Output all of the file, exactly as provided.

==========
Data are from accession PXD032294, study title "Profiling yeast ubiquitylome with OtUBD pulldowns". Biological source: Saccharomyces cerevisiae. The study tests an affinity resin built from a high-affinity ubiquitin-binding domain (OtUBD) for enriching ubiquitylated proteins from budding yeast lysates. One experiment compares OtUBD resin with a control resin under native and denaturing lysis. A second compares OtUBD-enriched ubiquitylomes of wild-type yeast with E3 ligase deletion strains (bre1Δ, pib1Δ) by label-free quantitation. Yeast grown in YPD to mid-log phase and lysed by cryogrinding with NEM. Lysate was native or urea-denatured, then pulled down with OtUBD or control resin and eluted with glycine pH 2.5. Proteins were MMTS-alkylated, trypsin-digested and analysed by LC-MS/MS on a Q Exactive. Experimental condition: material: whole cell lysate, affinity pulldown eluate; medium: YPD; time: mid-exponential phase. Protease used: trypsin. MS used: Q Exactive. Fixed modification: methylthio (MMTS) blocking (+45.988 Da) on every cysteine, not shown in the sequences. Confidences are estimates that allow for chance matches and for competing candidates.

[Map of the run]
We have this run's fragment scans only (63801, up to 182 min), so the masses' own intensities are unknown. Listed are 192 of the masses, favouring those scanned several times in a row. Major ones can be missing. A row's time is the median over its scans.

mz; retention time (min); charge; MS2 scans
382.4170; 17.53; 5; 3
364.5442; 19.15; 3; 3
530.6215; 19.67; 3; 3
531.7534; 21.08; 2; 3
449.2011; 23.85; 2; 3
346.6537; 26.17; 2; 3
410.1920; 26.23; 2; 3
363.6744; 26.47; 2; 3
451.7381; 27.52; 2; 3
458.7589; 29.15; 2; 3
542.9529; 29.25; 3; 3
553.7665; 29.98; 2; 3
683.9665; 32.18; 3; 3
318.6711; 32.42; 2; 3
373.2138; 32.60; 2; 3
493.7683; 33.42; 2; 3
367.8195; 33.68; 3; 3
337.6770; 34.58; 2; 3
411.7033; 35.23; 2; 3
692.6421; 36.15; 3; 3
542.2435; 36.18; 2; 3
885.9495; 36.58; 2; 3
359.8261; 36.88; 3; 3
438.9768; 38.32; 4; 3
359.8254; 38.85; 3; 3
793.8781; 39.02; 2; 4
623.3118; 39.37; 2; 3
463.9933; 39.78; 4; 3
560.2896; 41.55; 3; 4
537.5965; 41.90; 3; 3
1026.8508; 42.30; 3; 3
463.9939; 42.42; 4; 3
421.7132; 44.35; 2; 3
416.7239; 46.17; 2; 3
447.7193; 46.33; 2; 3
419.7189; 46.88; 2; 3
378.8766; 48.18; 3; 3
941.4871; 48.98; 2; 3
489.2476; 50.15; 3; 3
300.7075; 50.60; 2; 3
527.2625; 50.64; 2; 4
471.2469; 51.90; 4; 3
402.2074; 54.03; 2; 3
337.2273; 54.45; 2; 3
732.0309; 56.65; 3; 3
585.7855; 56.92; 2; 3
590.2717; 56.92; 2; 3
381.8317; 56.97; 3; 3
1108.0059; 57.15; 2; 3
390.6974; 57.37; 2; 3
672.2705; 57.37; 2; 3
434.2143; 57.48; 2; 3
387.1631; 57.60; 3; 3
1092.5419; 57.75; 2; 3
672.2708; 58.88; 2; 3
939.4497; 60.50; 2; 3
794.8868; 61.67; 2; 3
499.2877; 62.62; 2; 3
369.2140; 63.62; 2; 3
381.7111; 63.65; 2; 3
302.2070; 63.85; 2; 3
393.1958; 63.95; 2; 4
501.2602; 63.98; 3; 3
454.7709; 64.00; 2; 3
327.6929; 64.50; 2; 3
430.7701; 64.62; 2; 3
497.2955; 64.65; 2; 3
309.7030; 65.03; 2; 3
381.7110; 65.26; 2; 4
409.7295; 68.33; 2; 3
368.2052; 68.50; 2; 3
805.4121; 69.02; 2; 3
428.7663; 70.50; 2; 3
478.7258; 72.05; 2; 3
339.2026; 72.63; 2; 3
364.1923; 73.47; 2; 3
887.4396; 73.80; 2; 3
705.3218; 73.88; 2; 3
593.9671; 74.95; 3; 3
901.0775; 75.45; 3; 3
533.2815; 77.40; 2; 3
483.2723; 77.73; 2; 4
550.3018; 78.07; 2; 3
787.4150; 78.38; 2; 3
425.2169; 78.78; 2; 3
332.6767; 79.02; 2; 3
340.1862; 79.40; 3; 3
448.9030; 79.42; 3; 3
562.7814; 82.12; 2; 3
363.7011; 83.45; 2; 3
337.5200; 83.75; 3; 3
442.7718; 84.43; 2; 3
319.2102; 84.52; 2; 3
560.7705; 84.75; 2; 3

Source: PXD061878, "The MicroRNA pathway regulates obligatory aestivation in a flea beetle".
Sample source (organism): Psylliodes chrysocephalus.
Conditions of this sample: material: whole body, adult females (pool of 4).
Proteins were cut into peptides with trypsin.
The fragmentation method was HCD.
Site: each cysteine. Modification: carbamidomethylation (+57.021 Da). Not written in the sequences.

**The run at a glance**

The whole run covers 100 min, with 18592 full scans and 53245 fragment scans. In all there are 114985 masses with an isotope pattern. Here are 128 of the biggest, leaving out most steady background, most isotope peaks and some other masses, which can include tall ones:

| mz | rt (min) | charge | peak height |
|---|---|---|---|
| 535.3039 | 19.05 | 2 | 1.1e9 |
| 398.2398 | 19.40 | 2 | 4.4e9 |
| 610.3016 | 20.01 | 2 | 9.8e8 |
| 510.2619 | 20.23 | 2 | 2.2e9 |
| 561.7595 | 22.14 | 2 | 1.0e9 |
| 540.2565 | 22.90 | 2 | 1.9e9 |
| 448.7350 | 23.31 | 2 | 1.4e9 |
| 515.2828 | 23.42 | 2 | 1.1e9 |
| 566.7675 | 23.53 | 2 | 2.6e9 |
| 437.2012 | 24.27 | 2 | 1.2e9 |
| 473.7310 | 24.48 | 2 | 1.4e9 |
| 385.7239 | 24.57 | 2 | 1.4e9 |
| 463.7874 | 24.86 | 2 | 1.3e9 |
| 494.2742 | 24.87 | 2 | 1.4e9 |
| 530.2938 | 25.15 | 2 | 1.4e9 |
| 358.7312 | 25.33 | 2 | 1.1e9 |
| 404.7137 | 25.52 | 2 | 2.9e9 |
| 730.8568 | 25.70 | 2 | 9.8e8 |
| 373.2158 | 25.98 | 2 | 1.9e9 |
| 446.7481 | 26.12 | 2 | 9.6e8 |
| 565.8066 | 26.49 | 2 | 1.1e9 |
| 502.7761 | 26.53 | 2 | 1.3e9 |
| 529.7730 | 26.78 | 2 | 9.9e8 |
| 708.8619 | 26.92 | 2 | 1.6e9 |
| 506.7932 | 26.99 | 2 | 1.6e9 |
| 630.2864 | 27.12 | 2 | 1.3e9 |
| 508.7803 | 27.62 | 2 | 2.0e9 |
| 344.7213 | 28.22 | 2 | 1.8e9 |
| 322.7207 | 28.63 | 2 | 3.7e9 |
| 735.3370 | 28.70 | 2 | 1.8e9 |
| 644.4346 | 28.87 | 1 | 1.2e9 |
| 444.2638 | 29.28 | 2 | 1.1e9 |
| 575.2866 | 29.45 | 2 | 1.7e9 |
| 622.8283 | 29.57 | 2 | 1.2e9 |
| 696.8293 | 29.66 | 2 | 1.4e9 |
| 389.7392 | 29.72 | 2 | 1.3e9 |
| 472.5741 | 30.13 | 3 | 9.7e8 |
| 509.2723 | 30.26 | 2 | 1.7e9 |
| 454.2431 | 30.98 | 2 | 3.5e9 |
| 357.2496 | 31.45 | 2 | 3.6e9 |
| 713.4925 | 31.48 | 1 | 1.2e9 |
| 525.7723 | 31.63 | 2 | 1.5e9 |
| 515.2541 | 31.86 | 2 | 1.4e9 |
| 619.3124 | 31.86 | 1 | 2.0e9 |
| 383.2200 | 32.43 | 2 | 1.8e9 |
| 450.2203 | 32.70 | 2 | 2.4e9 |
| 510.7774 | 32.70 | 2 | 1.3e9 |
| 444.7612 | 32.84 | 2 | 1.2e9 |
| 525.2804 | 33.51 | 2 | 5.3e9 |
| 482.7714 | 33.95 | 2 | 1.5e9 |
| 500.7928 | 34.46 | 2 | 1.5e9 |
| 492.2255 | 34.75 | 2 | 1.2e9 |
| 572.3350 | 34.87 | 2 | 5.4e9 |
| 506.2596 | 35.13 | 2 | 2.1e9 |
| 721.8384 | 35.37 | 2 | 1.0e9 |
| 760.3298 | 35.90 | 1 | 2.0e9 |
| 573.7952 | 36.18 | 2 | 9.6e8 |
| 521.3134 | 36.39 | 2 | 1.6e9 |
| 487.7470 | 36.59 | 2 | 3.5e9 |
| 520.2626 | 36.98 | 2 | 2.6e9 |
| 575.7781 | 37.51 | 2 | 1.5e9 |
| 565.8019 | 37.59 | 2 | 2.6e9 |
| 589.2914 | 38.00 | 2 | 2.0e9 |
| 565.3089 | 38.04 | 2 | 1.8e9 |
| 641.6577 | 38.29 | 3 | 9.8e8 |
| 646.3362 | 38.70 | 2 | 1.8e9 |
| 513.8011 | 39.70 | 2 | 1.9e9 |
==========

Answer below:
Data are from accession PXD032294, study title "Profiling yeast ubiquitylome with OtUBD pulldowns". Biological source: Saccharomyces cerevisiae. The study tests an affinity resin built from a high-affinity ubiquitin-binding domain (OtUBD) for enriching ubiquitylated proteins from budding yeast lysates. One experiment compares OtUBD resin with a control resin under native and denaturing lysis. A second compares OtUBD-enriched ubiquitylomes of wild-type yeast with E3 ligase deletion strains (bre1Δ, pib1Δ) by label-free quantitation. Yeast grown in YPD to mid-log phase and lysed by cryogrinding with NEM. Lysate was native or urea-denatured, then pulled down with OtUBD or control resin and eluted with glycine pH 2.5. Proteins were MMTS-alkylated, trypsin-digested and analysed by LC-MS/MS on a Q Exactive. Experimental condition: material: whole cell lysate, affinity pulldown eluate; medium: YPD; time: mid-exponential phase. Protease used: trypsin. MS used: Q Exactive. Fixed modification: methylthio (MMTS) blocking (+45.988 Da) on every cysteine, not shown in the sequences. Confidences are estimates that allow for chance matches and for competing candidates.

[Map of the run]
We have this run's fragment scans only (63801, up to 182 min), so the masses' own intensities are unknown. Listed are 192 of the masses, favouring those scanned several times in a row. Major ones can be missing. A row's time is the median over its scans.

mz; retention time (min); charge; MS2 scans
382.4170; 17.53; 5; 3
364.5442; 19.15; 3; 3
530.6215; 19.67; 3; 3
531.7534; 21.08; 2; 3
449.2011; 23.85; 2; 3
346.6537; 26.17; 2; 3
410.1920; 26.23; 2; 3
363.6744; 26.47; 2; 3
451.7381; 27.52; 2; 3
458.7589; 29.15; 2; 3
542.9529; 29.25; 3; 3
553.7665; 29.98; 2; 3
683.9665; 32.18; 3; 3
318.6711; 32.42; 2; 3
373.2138; 32.60; 2; 3
493.7683; 33.42; 2; 3
367.8195; 33.68; 3; 3
337.6770; 34.58; 2; 3
411.7033; 35.23; 2; 3
692.6421; 36.15; 3; 3
542.2435; 36.18; 2; 3
885.9495; 36.58; 2; 3
359.8261; 36.88; 3; 3
438.9768; 38.32; 4; 3
359.8254; 38.85; 3; 3
793.8781; 39.02; 2; 4
623.3118; 39.37; 2; 3
463.9933; 39.78; 4; 3
560.2896; 41.55; 3; 4
537.5965; 41.90; 3; 3
1026.8508; 42.30; 3; 3
463.9939; 42.42; 4; 3
421.7132; 44.35; 2; 3
416.7239; 46.17; 2; 3
447.7193; 46.33; 2; 3
419.7189; 46.88; 2; 3
378.8766; 48.18; 3; 3
941.4871; 48.98; 2; 3
489.2476; 50.15; 3; 3
300.7075; 50.60; 2; 3
527.2625; 50.64; 2; 4
471.2469; 51.90; 4; 3
402.2074; 54.03; 2; 3
337.2273; 54.45; 2; 3
732.0309; 56.65; 3; 3
585.7855; 56.92; 2; 3
590.2717; 56.92; 2; 3
381.8317; 56.97; 3; 3
1108.0059; 57.15; 2; 3
390.6974; 57.37; 2; 3
672.2705; 57.37; 2; 3
434.2143; 57.48; 2; 3
387.1631; 57.60; 3; 3
1092.5419; 57.75; 2; 3
672.2708; 58.88; 2; 3
939.4497; 60.50; 2; 3
794.8868; 61.67; 2; 3
499.2877; 62.62; 2; 3
369.2140; 63.62; 2; 3
381.7111; 63.65; 2; 3
302.2070; 63.85; 2; 3
393.1958; 63.95; 2; 4
501.2602; 63.98; 3; 3
454.7709; 64.00; 2; 3
327.6929; 64.50; 2; 3
430.7701; 64.62; 2; 3
497.2955; 64.65; 2; 3
309.7030; 65.03; 2; 3
381.7110; 65.26; 2; 4
409.7295; 68.33; 2; 3
368.2052; 68.50; 2; 3
805.4121; 69.02; 2; 3
428.7663; 70.50; 2; 3
478.7258; 72.05; 2; 3
339.2026; 72.63; 2; 3
364.1923; 73.47; 2; 3
887.4396; 73.80; 2; 3
705.3218; 73.88; 2; 3
593.9671; 74.95; 3; 3
901.0775; 75.45; 3; 3
533.2815; 77.40; 2; 3
483.2723; 77.73; 2; 4
550.3018; 78.07; 2; 3
787.4150; 78.38; 2; 3
425.2169; 78.78; 2; 3
332.6767; 79.02; 2; 3
340.1862; 79.40; 3; 3
448.9030; 79.42; 3; 3
562.7814; 82.12; 2; 3
363.7011; 83.45; 2; 3
337.5200; 83.75; 3; 3
442.7718; 84.43; 2; 3
319.2102; 84.52; 2; 3
560.7705; 84.75; 2; 3

Source: PXD061878, "The MicroRNA pathway regulates obligatory aestivation in a flea beetle".
Sample source (organism): Psylliodes chrysocephalus.
Conditions of this sample: material: whole body, adult females (pool of 4).
Proteins were cut into peptides with trypsin.
The fragmentation method was HCD.
Site: each cysteine. Modification: carbamidomethylation (+57.021 Da). Not written in the sequences.

**The run at a glance**

The whole run covers 100 min, with 18592 full scans and 53245 fragment scans. In all there are 114985 masses with an isotope pattern. Here are 128 of the biggest, leaving out most steady background, most isotope peaks and some other masses, which can include tall ones:

| mz | rt (min) | charge | peak height |
|---|---|---|---|
| 535.3039 | 19.05 | 2 | 1.1e9 |
| 398.2398 | 19.40 | 2 | 4.4e9 |
| 610.3016 | 20.01 | 2 | 9.8e8 |
| 510.2619 | 20.23 | 2 | 2.2e9 |
| 561.7595 | 22.14 | 2 | 1.0e9 |
| 540.2565 | 22.90 | 2 | 1.9e9 |
| 448.7350 | 23.31 | 2 | 1.4e9 |
| 515.2828 | 23.42 | 2 | 1.1e9 |
| 566.7675 | 23.53 | 2 | 2.6e9 |
| 437.2012 | 24.27 | 2 | 1.2e9 |
| 473.7310 | 24.48 | 2 | 1.4e9 |
| 385.7239 | 24.57 | 2 | 1.4e9 |
| 463.7874 | 24.86 | 2 | 1.3e9 |
| 494.2742 | 24.87 | 2 | 1.4e9 |
| 530.2938 | 25.15 | 2 | 1.4e9 |
| 358.7312 | 25.33 | 2 | 1.1e9 |
| 404.7137 | 25.52 | 2 | 2.9e9 |
| 730.8568 | 25.70 | 2 | 9.8e8 |
| 373.2158 | 25.98 | 2 | 1.9e9 |
| 446.7481 | 26.12 | 2 | 9.6e8 |
| 565.8066 | 26.49 | 2 | 1.1e9 |
| 502.7761 | 26.53 | 2 | 1.3e9 |
| 529.7730 | 26.78 | 2 | 9.9e8 |
| 708.8619 | 26.92 | 2 | 1.6e9 |
| 506.7932 | 26.99 | 2 | 1.6e9 |
| 630.2864 | 27.12 | 2 | 1.3e9 |
| 508.7803 | 27.62 | 2 | 2.0e9 |
| 344.7213 | 28.22 | 2 | 1.8e9 |
| 322.7207 | 28.63 | 2 | 3.7e9 |
| 735.3370 | 28.70 | 2 | 1.8e9 |
| 644.4346 | 28.87 | 1 | 1.2e9 |
| 444.2638 | 29.28 | 2 | 1.1e9 |
| 575.2866 | 29.45 | 2 | 1.7e9 |
| 622.8283 | 29.57 | 2 | 1.2e9 |
| 696.8293 | 29.66 | 2 | 1.4e9 |
| 389.7392 | 29.72 | 2 | 1.3e9 |
| 472.5741 | 30.13 | 3 | 9.7e8 |
| 509.2723 | 30.26 | 2 | 1.7e9 |
| 454.2431 | 30.98 | 2 | 3.5e9 |
| 357.2496 | 31.45 | 2 | 3.6e9 |
| 713.4925 | 31.48 | 1 | 1.2e9 |
| 525.7723 | 31.63 | 2 | 1.5e9 |
| 515.2541 | 31.86 | 2 | 1.4e9 |
| 619.3124 | 31.86 | 1 | 2.0e9 |
| 383.2200 | 32.43 | 2 | 1.8e9 |
| 450.2203 | 32.70 | 2 | 2.4e9 |
| 510.7774 | 32.70 | 2 | 1.3e9 |
| 444.7612 | 32.84 | 2 | 1.2e9 |
| 525.2804 | 33.51 | 2 | 5.3e9 |
| 482.7714 | 33.95 | 2 | 1.5e9 |
| 500.7928 | 34.46 | 2 | 1.5e9 |
| 492.2255 | 34.75 | 2 | 1.2e9 |
| 572.3350 | 34.87 | 2 | 5.4e9 |
| 506.2596 | 35.13 | 2 | 2.1e9 |
| 721.8384 | 35.37 | 2 | 1.0e9 |
| 760.3298 | 35.90 | 1 | 2.0e9 |
| 573.7952 | 36.18 | 2 | 9.6e8 |
| 521.3134 | 36.39 | 2 | 1.6e9 |
| 487.7470 | 36.59 | 2 | 3.5e9 |
| 520.2626 | 36.98 | 2 | 2.6e9 |
| 575.7781 | 37.51 | 2 | 1.5e9 |
| 565.8019 | 37.59 | 2 | 2.6e9 |
| 589.2914 | 38.00 | 2 | 2.0e9 |
| 565.3089 | 38.04 | 2 | 1.8e9 |
| 641.6577 | 38.29 | 3 | 9.8e8 |
| 646.3362 | 38.70 | 2 | 1.8e9 |
| 513.8011 | 39.70 | 2 | 1.9e9 |